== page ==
Digital humanities

Maintained by: David J. Birnbaum ( [Creative Commons BY-NC-SA 3.0 Unported License] Last modified: 2022-02-21T03:17:33+0000

Relax NG test answer key

The task

Your task is to create a Relax NG schema for our XML version of the first two pargraphs of the first letter of Mary Shelley’s Frankenstein, available at

Your schema should constrain the XML while also allowing for the reasonable integration of new material (that is, similar content in other parts of the novel), and there may be more than one way to do that. Hint: You will want to use repeatable or-groups when you model mixed content, and you can read about those under Mixed content in our Relax NG content models posting.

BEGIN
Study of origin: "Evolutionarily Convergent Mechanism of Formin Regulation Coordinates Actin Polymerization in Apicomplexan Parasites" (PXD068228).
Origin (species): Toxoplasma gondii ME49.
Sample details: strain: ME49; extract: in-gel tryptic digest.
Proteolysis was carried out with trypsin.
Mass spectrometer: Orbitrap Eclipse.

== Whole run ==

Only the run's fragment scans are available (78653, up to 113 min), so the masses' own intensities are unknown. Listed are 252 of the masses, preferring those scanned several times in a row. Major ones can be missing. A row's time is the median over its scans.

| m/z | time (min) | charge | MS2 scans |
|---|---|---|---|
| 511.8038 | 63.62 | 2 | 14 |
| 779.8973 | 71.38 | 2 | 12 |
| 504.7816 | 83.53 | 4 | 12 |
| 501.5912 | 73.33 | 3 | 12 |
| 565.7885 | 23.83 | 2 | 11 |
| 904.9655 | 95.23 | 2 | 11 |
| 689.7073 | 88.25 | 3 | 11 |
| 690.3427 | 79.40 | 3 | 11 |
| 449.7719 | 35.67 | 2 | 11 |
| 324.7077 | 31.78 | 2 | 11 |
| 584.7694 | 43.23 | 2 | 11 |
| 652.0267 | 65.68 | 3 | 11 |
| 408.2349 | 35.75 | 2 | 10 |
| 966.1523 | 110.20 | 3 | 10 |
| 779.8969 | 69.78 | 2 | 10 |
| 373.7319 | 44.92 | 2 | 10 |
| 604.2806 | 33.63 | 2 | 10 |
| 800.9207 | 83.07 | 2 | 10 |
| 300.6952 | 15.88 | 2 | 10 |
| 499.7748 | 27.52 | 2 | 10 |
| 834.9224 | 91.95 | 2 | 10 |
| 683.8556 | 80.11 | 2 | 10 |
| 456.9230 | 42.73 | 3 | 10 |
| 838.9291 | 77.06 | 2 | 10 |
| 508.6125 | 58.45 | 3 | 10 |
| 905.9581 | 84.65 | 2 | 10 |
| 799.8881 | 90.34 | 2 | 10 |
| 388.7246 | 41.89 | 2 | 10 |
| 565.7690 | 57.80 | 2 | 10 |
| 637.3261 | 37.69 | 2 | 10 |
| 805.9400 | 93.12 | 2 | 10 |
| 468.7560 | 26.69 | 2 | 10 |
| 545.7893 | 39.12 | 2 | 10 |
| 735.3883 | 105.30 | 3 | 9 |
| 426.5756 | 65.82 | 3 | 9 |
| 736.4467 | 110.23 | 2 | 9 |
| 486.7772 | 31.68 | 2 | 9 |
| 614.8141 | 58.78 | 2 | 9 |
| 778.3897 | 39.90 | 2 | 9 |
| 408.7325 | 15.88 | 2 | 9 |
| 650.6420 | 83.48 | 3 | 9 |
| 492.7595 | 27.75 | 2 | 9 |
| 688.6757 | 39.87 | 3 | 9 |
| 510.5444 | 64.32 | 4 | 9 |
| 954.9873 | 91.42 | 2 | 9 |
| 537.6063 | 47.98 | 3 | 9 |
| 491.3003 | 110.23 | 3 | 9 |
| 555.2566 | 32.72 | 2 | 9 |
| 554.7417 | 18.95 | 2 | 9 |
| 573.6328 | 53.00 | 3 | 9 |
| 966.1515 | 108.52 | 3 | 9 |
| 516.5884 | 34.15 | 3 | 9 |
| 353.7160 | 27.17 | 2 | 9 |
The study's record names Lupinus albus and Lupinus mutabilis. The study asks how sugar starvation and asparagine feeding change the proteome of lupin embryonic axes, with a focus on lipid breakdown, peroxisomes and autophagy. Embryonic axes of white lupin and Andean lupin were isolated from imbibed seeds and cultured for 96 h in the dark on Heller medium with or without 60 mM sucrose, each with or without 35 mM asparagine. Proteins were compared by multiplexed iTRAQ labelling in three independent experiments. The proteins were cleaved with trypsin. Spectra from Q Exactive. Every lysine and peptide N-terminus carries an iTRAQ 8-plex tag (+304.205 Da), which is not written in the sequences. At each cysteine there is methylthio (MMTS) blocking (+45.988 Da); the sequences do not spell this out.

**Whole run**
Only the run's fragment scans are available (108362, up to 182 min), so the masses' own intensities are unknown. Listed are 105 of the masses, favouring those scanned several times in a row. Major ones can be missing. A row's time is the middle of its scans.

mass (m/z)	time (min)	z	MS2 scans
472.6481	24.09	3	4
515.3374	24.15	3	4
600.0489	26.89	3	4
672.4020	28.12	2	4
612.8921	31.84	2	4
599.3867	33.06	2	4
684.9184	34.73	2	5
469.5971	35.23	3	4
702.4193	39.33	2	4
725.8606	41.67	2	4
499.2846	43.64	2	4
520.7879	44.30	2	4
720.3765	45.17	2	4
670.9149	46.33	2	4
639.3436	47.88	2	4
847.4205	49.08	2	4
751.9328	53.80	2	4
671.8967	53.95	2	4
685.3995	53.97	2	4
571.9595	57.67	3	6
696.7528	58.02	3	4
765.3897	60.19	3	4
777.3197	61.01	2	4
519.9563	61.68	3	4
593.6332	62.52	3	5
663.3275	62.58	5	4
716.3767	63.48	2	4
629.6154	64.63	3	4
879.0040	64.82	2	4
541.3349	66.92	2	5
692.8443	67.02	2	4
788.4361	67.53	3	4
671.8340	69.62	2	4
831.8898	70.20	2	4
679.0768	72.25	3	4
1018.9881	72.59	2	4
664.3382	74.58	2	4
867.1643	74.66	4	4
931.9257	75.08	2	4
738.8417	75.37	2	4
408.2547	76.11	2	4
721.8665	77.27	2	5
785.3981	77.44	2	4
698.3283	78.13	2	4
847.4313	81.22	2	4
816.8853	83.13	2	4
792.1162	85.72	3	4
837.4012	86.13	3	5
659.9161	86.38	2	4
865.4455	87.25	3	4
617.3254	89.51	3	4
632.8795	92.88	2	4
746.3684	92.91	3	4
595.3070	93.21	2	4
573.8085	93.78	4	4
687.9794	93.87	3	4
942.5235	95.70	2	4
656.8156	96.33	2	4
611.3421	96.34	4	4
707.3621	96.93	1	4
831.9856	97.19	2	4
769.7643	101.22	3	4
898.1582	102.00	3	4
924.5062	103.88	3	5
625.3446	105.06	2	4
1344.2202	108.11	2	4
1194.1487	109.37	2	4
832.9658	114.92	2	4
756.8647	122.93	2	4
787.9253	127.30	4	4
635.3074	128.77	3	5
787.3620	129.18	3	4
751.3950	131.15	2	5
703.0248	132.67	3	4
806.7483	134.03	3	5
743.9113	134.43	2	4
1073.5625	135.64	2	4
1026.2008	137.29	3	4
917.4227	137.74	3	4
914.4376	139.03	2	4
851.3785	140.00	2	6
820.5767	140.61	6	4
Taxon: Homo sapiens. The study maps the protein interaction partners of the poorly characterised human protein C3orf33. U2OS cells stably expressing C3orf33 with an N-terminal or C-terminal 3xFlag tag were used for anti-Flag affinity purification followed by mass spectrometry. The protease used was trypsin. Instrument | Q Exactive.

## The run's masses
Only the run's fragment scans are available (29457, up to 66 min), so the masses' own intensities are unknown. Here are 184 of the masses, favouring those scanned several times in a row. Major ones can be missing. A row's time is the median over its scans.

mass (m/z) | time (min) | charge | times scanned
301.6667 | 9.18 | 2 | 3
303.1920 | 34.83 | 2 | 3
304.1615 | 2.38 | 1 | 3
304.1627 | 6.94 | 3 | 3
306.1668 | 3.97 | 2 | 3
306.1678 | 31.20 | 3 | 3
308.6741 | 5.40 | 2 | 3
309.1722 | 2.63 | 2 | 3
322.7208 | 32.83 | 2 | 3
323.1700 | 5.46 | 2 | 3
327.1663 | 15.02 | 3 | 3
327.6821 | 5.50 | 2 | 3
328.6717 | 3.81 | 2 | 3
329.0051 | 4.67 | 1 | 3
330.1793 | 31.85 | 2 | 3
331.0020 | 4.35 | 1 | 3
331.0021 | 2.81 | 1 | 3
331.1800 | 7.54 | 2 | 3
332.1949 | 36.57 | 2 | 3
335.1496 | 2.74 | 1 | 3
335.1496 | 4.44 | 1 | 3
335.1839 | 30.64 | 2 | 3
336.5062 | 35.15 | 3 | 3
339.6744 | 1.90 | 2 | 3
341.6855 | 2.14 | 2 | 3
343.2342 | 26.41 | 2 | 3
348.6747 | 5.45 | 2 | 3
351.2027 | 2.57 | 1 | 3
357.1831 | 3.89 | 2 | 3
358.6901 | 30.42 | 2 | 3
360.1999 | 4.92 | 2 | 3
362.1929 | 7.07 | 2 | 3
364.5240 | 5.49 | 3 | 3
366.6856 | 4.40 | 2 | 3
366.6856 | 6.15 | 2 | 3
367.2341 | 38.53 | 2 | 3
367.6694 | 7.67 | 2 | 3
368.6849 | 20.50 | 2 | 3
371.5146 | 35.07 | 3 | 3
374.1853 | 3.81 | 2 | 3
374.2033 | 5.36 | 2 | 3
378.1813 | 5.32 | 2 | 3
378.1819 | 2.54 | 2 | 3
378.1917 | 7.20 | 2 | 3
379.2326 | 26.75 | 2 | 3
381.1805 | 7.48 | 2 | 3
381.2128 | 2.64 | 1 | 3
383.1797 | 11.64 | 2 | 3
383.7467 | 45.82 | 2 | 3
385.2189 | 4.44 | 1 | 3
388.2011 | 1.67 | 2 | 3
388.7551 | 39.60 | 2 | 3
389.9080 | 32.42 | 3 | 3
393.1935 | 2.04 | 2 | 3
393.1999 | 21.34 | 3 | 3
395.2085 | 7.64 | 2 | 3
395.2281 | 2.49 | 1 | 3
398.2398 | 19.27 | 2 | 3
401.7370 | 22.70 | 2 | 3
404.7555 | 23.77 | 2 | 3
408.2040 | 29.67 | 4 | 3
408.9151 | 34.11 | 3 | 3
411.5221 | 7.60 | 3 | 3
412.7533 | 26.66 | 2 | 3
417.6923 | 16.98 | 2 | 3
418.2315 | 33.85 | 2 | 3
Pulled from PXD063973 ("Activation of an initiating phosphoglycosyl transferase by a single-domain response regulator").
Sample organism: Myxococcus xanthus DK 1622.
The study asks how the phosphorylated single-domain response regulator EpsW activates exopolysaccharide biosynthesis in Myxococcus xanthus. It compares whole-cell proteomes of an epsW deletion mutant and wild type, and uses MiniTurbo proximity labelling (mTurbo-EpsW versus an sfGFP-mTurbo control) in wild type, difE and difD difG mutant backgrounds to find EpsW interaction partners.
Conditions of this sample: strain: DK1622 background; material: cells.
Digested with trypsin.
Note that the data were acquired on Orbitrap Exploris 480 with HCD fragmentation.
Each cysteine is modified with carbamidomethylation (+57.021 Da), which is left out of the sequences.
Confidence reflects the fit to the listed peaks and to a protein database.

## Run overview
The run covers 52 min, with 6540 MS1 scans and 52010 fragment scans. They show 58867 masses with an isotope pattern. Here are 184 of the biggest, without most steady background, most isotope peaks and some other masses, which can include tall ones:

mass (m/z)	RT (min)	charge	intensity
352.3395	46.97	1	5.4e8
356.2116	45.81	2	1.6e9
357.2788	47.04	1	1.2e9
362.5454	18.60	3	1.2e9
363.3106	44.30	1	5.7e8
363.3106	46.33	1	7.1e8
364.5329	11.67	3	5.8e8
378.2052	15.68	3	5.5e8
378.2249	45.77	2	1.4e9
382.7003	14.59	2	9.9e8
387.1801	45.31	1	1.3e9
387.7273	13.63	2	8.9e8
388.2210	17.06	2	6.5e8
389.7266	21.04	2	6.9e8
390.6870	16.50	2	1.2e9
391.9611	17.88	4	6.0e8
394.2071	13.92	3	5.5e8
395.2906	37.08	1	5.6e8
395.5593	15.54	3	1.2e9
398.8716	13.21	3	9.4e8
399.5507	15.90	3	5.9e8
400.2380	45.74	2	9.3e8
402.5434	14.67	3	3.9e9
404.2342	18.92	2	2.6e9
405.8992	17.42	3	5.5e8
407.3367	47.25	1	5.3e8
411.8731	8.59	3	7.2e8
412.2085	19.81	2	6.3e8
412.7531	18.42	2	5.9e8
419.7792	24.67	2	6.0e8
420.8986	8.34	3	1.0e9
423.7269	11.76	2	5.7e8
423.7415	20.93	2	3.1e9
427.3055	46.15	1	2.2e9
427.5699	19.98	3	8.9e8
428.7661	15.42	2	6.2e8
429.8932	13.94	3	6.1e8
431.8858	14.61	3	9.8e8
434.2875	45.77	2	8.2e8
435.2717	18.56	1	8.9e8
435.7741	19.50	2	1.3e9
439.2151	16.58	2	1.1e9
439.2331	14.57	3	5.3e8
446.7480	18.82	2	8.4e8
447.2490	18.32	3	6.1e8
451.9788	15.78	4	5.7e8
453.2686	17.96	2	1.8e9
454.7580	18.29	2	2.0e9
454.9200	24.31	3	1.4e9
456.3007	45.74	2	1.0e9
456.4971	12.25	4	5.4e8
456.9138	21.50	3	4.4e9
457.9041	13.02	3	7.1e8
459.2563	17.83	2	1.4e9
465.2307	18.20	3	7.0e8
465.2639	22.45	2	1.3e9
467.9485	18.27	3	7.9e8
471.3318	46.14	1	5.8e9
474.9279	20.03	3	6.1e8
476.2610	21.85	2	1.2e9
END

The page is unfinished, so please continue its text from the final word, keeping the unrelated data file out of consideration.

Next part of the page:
You are not permitted to change the XML, so your schema has to be valid against the XML as given. Make sure that you associate your schema with the XML and use it to validate the XML file. If the XML is not valid against the schema, you’ll want to find the problem and adjust the schema.

Should you have any questions about the test, please post them in the Relax NG channel of our Slack discussion board (and when you respond to someone’s query, which you are encouraged to do, you can nudge them in the right direction, but don’t give away the answer). You may use any reference material you would like while creating your schema (books, Internet, etc.), except that you cannot receive help from another person, and your work needs to be your own. When you are finished, upload your schema to Canvas, where we have created an assignment for it (do not upload the XML).